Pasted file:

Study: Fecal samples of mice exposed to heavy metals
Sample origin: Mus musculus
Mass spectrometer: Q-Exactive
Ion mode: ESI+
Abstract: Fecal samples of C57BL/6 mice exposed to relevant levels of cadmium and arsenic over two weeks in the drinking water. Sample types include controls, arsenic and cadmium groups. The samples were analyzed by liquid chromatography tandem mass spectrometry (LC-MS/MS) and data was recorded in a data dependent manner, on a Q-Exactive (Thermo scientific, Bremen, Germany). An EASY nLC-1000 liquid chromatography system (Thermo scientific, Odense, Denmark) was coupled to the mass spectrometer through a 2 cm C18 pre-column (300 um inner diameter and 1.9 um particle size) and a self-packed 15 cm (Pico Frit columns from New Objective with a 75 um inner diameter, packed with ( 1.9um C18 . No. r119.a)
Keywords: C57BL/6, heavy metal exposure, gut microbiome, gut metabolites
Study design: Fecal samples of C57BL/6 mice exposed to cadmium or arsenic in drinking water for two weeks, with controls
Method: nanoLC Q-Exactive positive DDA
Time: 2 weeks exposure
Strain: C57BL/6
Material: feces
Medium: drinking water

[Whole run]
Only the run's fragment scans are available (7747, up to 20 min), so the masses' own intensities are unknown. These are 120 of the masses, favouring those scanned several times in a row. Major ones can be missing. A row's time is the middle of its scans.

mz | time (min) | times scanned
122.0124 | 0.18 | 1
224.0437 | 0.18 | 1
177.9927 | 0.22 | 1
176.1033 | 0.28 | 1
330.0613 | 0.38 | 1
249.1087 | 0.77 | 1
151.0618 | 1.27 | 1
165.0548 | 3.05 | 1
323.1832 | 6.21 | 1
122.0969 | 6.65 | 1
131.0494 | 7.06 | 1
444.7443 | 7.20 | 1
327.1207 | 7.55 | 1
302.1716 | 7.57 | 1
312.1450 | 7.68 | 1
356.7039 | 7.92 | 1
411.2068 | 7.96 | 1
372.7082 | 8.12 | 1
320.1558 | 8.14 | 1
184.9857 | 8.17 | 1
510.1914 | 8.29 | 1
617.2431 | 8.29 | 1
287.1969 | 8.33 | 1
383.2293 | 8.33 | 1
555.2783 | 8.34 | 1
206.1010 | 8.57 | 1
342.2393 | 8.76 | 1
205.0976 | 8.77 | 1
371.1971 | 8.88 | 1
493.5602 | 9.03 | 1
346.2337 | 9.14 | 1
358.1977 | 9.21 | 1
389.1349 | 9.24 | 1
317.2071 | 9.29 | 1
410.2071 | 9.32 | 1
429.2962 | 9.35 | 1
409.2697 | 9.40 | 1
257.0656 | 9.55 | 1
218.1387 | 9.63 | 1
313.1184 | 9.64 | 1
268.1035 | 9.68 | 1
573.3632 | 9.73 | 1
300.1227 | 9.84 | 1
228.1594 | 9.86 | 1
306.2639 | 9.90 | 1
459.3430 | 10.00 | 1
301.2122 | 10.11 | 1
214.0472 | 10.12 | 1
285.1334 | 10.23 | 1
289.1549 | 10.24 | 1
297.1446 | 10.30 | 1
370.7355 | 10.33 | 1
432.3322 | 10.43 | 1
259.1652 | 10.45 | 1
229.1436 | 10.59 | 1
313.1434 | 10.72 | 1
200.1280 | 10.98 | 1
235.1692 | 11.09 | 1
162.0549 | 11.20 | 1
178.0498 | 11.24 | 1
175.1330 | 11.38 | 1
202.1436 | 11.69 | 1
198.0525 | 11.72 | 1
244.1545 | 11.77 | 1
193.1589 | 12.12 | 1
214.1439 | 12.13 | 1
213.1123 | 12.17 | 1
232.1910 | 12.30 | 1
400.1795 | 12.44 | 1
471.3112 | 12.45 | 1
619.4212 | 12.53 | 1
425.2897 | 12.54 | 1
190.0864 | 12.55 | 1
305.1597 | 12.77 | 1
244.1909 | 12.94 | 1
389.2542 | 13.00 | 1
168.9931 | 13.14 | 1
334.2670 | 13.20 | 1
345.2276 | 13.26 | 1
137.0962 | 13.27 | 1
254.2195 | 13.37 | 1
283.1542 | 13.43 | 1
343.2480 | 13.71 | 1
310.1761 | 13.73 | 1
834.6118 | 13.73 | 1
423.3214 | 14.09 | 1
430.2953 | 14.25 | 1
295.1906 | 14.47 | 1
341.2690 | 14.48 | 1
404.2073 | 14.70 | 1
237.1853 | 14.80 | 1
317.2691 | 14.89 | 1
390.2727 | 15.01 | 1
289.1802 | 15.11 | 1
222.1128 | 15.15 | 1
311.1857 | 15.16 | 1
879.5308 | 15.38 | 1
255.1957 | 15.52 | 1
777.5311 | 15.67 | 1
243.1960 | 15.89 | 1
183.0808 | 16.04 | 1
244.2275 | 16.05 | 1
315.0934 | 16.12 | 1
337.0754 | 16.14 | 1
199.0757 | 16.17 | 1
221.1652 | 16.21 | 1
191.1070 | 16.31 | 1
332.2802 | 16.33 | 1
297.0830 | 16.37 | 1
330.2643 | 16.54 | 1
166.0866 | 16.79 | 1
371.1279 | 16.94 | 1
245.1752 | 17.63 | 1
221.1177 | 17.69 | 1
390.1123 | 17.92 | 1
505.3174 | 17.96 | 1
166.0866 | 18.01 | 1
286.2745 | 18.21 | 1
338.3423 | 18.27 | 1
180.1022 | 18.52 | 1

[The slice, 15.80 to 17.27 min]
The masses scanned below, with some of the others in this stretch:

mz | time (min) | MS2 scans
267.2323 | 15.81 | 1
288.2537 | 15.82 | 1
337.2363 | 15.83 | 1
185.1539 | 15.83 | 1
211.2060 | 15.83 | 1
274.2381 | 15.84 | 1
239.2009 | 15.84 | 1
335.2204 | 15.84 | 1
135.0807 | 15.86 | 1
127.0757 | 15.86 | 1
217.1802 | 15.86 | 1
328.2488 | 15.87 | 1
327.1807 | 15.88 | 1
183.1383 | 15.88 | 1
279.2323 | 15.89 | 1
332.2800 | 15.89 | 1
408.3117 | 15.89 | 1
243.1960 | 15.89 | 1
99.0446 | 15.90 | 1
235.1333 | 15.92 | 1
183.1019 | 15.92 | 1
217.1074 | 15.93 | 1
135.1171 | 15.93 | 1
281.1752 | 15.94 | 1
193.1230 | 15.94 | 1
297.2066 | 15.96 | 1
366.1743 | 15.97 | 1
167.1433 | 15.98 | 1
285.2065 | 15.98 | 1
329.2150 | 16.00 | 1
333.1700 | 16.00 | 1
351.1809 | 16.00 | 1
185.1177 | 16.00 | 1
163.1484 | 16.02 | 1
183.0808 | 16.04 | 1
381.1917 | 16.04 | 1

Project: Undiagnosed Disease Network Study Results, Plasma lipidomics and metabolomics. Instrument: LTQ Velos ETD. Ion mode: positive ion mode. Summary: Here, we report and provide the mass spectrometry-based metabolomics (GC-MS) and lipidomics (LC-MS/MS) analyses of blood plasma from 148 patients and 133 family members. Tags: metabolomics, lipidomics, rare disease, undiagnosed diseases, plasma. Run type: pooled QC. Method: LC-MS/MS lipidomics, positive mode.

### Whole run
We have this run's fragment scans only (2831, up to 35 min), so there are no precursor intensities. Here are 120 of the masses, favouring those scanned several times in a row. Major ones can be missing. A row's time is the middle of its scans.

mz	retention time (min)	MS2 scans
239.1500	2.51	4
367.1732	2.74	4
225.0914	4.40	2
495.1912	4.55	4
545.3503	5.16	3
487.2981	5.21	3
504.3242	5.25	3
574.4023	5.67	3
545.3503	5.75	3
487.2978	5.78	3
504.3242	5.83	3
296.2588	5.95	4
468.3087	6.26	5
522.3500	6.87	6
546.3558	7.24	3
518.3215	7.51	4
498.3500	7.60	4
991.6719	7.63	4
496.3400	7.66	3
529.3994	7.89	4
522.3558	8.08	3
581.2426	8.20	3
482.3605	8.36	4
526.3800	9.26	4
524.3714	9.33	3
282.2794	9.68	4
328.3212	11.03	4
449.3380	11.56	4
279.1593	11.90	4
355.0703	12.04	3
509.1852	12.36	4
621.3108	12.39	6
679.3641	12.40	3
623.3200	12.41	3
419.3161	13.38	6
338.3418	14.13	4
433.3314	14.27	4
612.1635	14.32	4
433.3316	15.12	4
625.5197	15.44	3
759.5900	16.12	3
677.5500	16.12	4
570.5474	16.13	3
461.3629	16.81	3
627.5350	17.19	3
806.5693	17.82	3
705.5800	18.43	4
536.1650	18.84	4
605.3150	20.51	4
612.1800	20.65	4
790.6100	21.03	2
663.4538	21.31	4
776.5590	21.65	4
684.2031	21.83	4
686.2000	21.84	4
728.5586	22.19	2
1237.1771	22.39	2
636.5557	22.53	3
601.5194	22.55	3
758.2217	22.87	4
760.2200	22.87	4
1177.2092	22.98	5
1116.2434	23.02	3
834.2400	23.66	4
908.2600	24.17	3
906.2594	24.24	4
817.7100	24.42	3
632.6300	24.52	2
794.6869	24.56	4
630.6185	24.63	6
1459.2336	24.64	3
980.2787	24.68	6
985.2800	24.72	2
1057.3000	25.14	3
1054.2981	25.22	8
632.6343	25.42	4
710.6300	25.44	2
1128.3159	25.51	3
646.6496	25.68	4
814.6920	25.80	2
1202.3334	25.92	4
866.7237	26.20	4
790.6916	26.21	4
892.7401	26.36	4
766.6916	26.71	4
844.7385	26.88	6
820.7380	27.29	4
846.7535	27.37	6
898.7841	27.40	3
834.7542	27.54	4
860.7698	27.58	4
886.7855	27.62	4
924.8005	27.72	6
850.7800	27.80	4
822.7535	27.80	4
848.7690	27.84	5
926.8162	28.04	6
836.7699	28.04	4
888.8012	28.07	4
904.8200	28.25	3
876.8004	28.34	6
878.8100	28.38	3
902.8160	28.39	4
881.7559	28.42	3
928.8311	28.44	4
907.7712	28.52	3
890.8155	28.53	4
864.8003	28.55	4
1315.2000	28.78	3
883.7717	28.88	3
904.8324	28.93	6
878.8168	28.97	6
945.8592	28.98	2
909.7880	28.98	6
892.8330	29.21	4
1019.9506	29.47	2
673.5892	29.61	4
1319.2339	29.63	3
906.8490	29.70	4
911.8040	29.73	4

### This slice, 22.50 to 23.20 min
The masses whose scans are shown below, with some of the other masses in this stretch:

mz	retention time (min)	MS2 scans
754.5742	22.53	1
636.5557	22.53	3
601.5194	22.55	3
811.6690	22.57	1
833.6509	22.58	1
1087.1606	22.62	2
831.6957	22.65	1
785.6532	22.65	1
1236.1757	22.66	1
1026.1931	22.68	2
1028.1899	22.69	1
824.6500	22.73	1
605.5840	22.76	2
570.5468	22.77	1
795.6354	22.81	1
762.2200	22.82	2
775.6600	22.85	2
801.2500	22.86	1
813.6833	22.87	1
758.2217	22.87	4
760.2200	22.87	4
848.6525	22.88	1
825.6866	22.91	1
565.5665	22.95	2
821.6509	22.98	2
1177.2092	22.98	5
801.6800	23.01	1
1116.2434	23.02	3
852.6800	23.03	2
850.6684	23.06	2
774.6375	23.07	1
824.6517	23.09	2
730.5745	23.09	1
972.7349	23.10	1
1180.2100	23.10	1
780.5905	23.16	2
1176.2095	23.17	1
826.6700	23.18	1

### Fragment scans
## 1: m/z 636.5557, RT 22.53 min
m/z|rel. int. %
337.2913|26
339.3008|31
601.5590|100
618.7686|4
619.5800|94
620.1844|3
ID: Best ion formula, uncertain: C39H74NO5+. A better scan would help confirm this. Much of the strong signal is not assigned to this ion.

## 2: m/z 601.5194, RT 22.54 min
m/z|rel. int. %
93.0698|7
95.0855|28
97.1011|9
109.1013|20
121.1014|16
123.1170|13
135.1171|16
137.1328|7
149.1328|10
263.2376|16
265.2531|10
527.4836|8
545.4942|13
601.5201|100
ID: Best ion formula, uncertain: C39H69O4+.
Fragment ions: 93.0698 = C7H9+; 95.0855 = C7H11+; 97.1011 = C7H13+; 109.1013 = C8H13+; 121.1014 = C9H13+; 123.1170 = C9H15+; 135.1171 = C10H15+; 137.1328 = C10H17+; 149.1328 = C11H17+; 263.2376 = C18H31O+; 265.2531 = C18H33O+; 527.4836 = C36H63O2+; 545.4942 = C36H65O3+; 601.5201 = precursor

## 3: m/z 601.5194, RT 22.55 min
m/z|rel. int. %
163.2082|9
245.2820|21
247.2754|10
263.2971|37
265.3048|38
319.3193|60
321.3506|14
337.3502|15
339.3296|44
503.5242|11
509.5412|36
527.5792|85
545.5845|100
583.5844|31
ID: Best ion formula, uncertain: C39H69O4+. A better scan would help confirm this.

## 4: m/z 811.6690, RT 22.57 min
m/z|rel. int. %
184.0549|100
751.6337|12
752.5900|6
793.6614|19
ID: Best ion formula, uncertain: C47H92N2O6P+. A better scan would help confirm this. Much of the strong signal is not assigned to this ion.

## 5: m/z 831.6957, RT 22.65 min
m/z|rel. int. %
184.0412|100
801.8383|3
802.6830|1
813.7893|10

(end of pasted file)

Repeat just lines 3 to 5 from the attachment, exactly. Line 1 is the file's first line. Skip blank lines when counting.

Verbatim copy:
Mass spectrometer: Q-Exactive
Ion mode: ESI+
Abstract: Fecal samples of C57BL/6 mice exposed to relevant levels of cadmium and arsenic over two weeks in the drinking water. Sample types include controls, arsenic and cadmium groups. The samples were analyzed by liquid chromatography tandem mass spectrometry (LC-MS/MS) and data was recorded in a data dependent manner, on a Q-Exactive (Thermo scientific, Bremen, Germany). An EASY nLC-1000 liquid chromatography system (Thermo scientific, Odense, Denmark) was coupled to the mass spectrometer through a 2 cm C18 pre-column (300 um inner diameter and 1.9 um particle size) and a self-packed 15 cm (Pico Frit columns from New Objective with a 75 um inner diameter, packed with ( 1.9um C18 . No. r119.a)